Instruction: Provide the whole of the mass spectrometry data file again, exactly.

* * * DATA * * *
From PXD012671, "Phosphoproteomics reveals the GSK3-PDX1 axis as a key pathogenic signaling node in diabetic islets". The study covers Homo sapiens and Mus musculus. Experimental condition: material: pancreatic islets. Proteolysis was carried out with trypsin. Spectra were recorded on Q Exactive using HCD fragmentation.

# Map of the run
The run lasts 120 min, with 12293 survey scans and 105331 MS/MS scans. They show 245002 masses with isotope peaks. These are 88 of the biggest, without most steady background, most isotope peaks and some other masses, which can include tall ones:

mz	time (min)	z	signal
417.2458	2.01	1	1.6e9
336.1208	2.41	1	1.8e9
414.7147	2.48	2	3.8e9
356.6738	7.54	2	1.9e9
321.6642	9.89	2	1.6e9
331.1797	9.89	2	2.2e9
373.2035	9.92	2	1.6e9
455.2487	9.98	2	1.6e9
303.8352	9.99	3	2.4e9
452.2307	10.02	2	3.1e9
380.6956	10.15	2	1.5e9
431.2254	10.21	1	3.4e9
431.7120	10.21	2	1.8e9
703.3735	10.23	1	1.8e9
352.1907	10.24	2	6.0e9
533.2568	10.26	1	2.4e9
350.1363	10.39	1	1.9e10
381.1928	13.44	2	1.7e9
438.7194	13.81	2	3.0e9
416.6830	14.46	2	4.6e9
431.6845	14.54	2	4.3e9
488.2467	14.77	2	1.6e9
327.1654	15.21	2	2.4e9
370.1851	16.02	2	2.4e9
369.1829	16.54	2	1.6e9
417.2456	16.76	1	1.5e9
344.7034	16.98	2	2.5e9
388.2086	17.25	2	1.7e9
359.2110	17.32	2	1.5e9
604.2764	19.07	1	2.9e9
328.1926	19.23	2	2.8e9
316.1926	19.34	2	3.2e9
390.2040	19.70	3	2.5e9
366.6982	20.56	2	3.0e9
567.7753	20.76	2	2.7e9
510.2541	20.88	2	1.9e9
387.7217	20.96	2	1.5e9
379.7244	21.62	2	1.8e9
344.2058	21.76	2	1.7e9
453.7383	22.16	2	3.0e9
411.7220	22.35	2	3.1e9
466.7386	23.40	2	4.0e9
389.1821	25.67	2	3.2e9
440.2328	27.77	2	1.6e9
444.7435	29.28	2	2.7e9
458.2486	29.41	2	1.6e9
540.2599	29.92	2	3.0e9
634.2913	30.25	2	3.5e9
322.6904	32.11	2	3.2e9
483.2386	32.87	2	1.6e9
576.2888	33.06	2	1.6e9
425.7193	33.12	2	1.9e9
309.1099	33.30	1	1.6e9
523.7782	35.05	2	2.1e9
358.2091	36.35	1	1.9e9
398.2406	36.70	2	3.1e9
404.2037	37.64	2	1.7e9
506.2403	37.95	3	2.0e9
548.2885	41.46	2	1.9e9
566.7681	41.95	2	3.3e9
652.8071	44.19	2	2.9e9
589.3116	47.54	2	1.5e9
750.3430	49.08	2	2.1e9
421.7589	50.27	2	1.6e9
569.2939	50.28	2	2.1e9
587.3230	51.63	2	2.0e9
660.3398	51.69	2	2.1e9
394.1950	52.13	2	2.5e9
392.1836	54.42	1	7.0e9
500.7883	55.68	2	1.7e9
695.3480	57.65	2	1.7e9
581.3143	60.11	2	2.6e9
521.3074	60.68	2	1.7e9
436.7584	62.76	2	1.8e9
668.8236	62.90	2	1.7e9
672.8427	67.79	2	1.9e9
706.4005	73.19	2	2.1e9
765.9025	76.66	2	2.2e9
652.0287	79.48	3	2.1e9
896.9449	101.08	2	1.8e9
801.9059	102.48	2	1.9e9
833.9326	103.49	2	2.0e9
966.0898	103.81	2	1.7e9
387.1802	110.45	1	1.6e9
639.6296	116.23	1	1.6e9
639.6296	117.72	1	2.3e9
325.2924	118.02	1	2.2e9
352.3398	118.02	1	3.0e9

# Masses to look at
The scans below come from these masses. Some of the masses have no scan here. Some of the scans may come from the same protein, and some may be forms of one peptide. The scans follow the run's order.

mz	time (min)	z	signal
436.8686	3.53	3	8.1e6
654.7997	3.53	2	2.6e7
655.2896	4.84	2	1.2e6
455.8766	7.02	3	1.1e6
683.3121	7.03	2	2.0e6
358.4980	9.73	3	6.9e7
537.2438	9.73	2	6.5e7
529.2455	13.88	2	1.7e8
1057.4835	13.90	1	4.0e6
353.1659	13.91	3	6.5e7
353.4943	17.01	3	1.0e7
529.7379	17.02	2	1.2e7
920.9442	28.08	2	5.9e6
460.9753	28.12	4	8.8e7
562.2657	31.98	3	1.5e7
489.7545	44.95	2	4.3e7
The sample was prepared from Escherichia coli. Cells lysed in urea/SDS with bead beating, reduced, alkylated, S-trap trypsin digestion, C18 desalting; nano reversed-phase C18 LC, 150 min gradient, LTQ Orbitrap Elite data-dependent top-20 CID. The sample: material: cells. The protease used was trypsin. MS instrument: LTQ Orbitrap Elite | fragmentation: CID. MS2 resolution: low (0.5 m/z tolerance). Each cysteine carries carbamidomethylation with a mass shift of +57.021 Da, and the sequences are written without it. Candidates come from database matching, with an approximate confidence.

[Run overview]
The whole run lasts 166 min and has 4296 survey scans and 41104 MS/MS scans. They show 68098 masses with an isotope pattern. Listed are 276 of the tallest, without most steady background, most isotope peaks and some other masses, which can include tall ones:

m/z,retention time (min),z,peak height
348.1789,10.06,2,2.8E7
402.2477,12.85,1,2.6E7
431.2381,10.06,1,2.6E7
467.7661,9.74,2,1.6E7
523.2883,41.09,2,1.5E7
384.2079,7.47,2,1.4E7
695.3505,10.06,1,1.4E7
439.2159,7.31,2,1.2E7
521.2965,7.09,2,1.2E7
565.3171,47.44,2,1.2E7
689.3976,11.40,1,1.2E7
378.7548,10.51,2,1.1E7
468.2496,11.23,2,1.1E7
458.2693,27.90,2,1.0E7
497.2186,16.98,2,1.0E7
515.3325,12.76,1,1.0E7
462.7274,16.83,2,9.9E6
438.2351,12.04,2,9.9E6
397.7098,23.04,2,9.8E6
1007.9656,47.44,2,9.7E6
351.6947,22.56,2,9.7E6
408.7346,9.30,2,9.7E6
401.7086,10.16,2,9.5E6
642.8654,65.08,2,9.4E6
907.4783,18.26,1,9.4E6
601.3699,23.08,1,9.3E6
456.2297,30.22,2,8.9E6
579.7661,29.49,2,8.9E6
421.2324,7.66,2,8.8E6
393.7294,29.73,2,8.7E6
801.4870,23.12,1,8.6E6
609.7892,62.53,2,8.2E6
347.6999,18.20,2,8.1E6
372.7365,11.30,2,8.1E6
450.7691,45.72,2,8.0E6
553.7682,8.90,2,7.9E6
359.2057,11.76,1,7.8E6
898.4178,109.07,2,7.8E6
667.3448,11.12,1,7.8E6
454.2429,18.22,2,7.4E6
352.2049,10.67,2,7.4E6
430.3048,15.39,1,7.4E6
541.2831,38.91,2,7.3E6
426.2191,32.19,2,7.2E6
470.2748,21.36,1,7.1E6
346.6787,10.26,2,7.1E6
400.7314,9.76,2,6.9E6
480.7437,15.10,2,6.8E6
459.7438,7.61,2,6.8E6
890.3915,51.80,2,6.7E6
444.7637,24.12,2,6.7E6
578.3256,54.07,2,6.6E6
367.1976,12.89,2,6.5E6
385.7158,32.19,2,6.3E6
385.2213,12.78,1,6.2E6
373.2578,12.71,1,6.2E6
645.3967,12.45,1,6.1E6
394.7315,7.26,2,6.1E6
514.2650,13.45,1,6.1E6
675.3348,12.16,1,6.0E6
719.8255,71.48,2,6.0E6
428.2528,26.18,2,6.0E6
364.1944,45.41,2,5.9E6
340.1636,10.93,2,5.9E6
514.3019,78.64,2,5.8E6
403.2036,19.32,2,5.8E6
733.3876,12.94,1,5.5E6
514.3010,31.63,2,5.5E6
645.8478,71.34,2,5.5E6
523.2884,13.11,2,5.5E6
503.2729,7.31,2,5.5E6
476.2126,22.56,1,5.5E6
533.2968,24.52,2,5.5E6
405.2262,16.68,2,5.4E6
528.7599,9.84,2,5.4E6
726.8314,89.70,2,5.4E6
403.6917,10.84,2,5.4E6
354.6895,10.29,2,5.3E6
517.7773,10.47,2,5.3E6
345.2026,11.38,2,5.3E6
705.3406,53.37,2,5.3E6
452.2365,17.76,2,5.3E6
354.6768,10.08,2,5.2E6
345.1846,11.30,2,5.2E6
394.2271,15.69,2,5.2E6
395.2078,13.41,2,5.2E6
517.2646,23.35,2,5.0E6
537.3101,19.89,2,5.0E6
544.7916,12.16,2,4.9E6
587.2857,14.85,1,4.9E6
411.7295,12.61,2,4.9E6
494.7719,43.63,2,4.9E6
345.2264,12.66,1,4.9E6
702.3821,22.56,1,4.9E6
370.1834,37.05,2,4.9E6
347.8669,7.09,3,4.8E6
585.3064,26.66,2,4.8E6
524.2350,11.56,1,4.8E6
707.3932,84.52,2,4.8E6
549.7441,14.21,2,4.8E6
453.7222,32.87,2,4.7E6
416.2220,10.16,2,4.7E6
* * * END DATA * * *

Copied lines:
From PXD012671, "Phosphoproteomics reveals the GSK3-PDX1 axis as a key pathogenic signaling node in diabetic islets". The study covers Homo sapiens and Mus musculus. Experimental condition: material: pancreatic islets. Proteolysis was carried out with trypsin. Spectra were recorded on Q Exactive using HCD fragmentation.

# Map of the run
The run lasts 120 min, with 12293 survey scans and 105331 MS/MS scans. They show 245002 masses with isotope peaks. These are 88 of the biggest, without most steady background, most isotope peaks and some other masses, which can include tall ones:

mz	time (min)	z	signal
417.2458	2.01	1	1.6e9
336.1208	2.41	1	1.8e9
414.7147	2.48	2	3.8e9
356.6738	7.54	2	1.9e9
321.6642	9.89	2	1.6e9
331.1797	9.89	2	2.2e9
373.2035	9.92	2	1.6e9
455.2487	9.98	2	1.6e9
303.8352	9.99	3	2.4e9
452.2307	10.02	2	3.1e9
380.6956	10.15	2	1.5e9
431.2254	10.21	1	3.4e9
431.7120	10.21	2	1.8e9
703.3735	10.23	1	1.8e9
352.1907	10.24	2	6.0e9
533.2568	10.26	1	2.4e9
350.1363	10.39	1	1.9e10
381.1928	13.44	2	1.7e9
438.7194	13.81	2	3.0e9
416.6830	14.46	2	4.6e9
431.6845	14.54	2	4.3e9
488.2467	14.77	2	1.6e9
327.1654	15.21	2	2.4e9
370.1851	16.02	2	2.4e9
369.1829	16.54	2	1.6e9
417.2456	16.76	1	1.5e9
344.7034	16.98	2	2.5e9
388.2086	17.25	2	1.7e9
359.2110	17.32	2	1.5e9
604.2764	19.07	1	2.9e9
328.1926	19.23	2	2.8e9
316.1926	19.34	2	3.2e9
390.2040	19.70	3	2.5e9
366.6982	20.56	2	3.0e9
567.7753	20.76	2	2.7e9
510.2541	20.88	2	1.9e9
387.7217	20.96	2	1.5e9
379.7244	21.62	2	1.8e9
344.2058	21.76	2	1.7e9
453.7383	22.16	2	3.0e9
411.7220	22.35	2	3.1e9
466.7386	23.40	2	4.0e9
389.1821	25.67	2	3.2e9
440.2328	27.77	2	1.6e9
444.7435	29.28	2	2.7e9
458.2486	29.41	2	1.6e9
540.2599	29.92	2	3.0e9
634.2913	30.25	2	3.5e9
322.6904	32.11	2	3.2e9
483.2386	32.87	2	1.6e9
576.2888	33.06	2	1.6e9
425.7193	33.12	2	1.9e9
309.1099	33.30	1	1.6e9
523.7782	35.05	2	2.1e9
358.2091	36.35	1	1.9e9
398.2406	36.70	2	3.1e9
404.2037	37.64	2	1.7e9
506.2403	37.95	3	2.0e9
548.2885	41.46	2	1.9e9
566.7681	41.95	2	3.3e9
652.8071	44.19	2	2.9e9
589.3116	47.54	2	1.5e9
750.3430	49.08	2	2.1e9
421.7589	50.27	2	1.6e9
569.2939	50.28	2	2.1e9
587.3230	51.63	2	2.0e9
660.3398	51.69	2	2.1e9
394.1950	52.13	2	2.5e9
392.1836	54.42	1	7.0e9
500.7883	55.68	2	1.7e9
695.3480	57.65	2	1.7e9
581.3143	60.11	2	2.6e9
521.3074	60.68	2	1.7e9
436.7584	62.76	2	1.8e9
668.8236	62.90	2	1.7e9
672.8427	67.79	2	1.9e9
706.4005	73.19	2	2.1e9
765.9025	76.66	2	2.2e9
652.0287	79.48	3	2.1e9
896.9449	101.08	2	1.8e9
801.9059	102.48	2	1.9e9
833.9326	103.49	2	2.0e9
966.0898	103.81	2	1.7e9
387.1802	110.45	1	1.6e9
639.6296	116.23	1	1.6e9
639.6296	117.72	1	2.3e9
325.2924	118.02	1	2.2e9
352.3398	118.02	1	3.0e9

# Masses to look at
The scans below come from these masses. Some of the masses have no scan here. Some of the scans may come from the same protein, and some may be forms of one peptide. The scans follow the run's order.

mz	time (min)	z	signal
436.8686	3.53	3	8.1e6
654.7997	3.53	2	2.6e7
655.2896	4.84	2	1.2e6
455.8766	7.02	3	1.1e6
683.3121	7.03	2	2.0e6
358.4980	9.73	3	6.9e7
537.2438	9.73	2	6.5e7
529.2455	13.88	2	1.7e8
1057.4835	13.90	1	4.0e6
353.1659	13.91	3	6.5e7
353.4943	17.01	3	1.0e7
529.7379	17.02	2	1.2e7
920.9442	28.08	2	5.9e6
460.9753	28.12	4	8.8e7
562.2657	31.98	3	1.5e7
489.7545	44.95	2	4.3e7
The sample was prepared from Escherichia coli. Cells lysed in urea/SDS with bead beating, reduced, alkylated, S-trap trypsin digestion, C18 desalting; nano reversed-phase C18 LC, 150 min gradient, LTQ Orbitrap Elite data-dependent top-20 CID. The sample: material: cells. The protease used was trypsin. MS instrument: LTQ Orbitrap Elite | fragmentation: CID. MS2 resolution: low (0.5 m/z tolerance). Each cysteine carries carbamidomethylation with a mass shift of +57.021 Da, and the sequences are written without it. Candidates come from database matching, with an approximate confidence.

[Run overview]
The whole run lasts 166 min and has 4296 survey scans and 41104 MS/MS scans. They show 68098 masses with an isotope pattern. Listed are 276 of the tallest, without most steady background, most isotope peaks and some other masses, which can include tall ones:

m/z,retention time (min),z,peak height
348.1789,10.06,2,2.8E7
402.2477,12.85,1,2.6E7
431.2381,10.06,1,2.6E7
467.7661,9.74,2,1.6E7
523.2883,41.09,2,1.5E7
384.2079,7.47,2,1.4E7
695.3505,10.06,1,1.4E7
439.2159,7.31,2,1.2E7
521.2965,7.09,2,1.2E7
565.3171,47.44,2,1.2E7
689.3976,11.40,1,1.2E7
378.7548,10.51,2,1.1E7
468.2496,11.23,2,1.1E7
458.2693,27.90,2,1.0E7
497.2186,16.98,2,1.0E7
515.3325,12.76,1,1.0E7
462.7274,16.83,2,9.9E6
438.2351,12.04,2,9.9E6
397.7098,23.04,2,9.8E6
1007.9656,47.44,2,9.7E6
351.6947,22.56,2,9.7E6
408.7346,9.30,2,9.7E6
401.7086,10.16,2,9.5E6
642.8654,65.08,2,9.4E6
907.4783,18.26,1,9.4E6
601.3699,23.08,1,9.3E6
456.2297,30.22,2,8.9E6
579.7661,29.49,2,8.9E6
421.2324,7.66,2,8.8E6
393.7294,29.73,2,8.7E6
801.4870,23.12,1,8.6E6
609.7892,62.53,2,8.2E6
347.6999,18.20,2,8.1E6
372.7365,11.30,2,8.1E6
450.7691,45.72,2,8.0E6
553.7682,8.90,2,7.9E6
359.2057,11.76,1,7.8E6
898.4178,109.07,2,7.8E6
667.3448,11.12,1,7.8E6
454.2429,18.22,2,7.4E6
352.2049,10.67,2,7.4E6
430.3048,15.39,1,7.4E6
541.2831,38.91,2,7.3E6
426.2191,32.19,2,7.2E6
470.2748,21.36,1,7.1E6
346.6787,10.26,2,7.1E6
400.7314,9.76,2,6.9E6
480.7437,15.10,2,6.8E6
459.7438,7.61,2,6.8E6
890.3915,51.80,2,6.7E6
444.7637,24.12,2,6.7E6
578.3256,54.07,2,6.6E6
367.1976,12.89,2,6.5E6
385.7158,32.19,2,6.3E6
385.2213,12.78,1,6.2E6
373.2578,12.71,1,6.2E6
645.3967,12.45,1,6.1E6
394.7315,7.26,2,6.1E6
514.2650,13.45,1,6.1E6
675.3348,12.16,1,6.0E6
719.8255,71.48,2,6.0E6
428.2528,26.18,2,6.0E6
364.1944,45.41,2,5.9E6
340.1636,10.93,2,5.9E6
514.3019,78.64,2,5.8E6
403.2036,19.32,2,5.8E6
733.3876,12.94,1,5.5E6
514.3010,31.63,2,5.5E6
645.8478,71.34,2,5.5E6
523.2884,13.11,2,5.5E6
503.2729,7.31,2,5.5E6
476.2126,22.56,1,5.5E6
533.2968,24.52,2,5.5E6
405.2262,16.68,2,5.4E6
528.7599,9.84,2,5.4E6
726.8314,89.70,2,5.4E6
403.6917,10.84,2,5.4E6
354.6895,10.29,2,5.3E6
517.7773,10.47,2,5.3E6
345.2026,11.38,2,5.3E6
705.3406,53.37,2,5.3E6
452.2365,17.76,2,5.3E6
354.6768,10.08,2,5.2E6
345.1846,11.30,2,5.2E6
394.2271,15.69,2,5.2E6
395.2078,13.41,2,5.2E6
517.2646,23.35,2,5.0E6
537.3101,19.89,2,5.0E6
544.7916,12.16,2,4.9E6
587.2857,14.85,1,4.9E6
411.7295,12.61,2,4.9E6
494.7719,43.63,2,4.9E6
345.2264,12.66,1,4.9E6
702.3821,22.56,1,4.9E6
370.1834,37.05,2,4.9E6
347.8669,7.09,3,4.8E6
585.3064,26.66,2,4.8E6
524.2350,11.56,1,4.8E6
707.3932,84.52,2,4.8E6
549.7441,14.21,2,4.8E6
453.7222,32.87,2,4.7E6
416.2220,10.16,2,4.7E6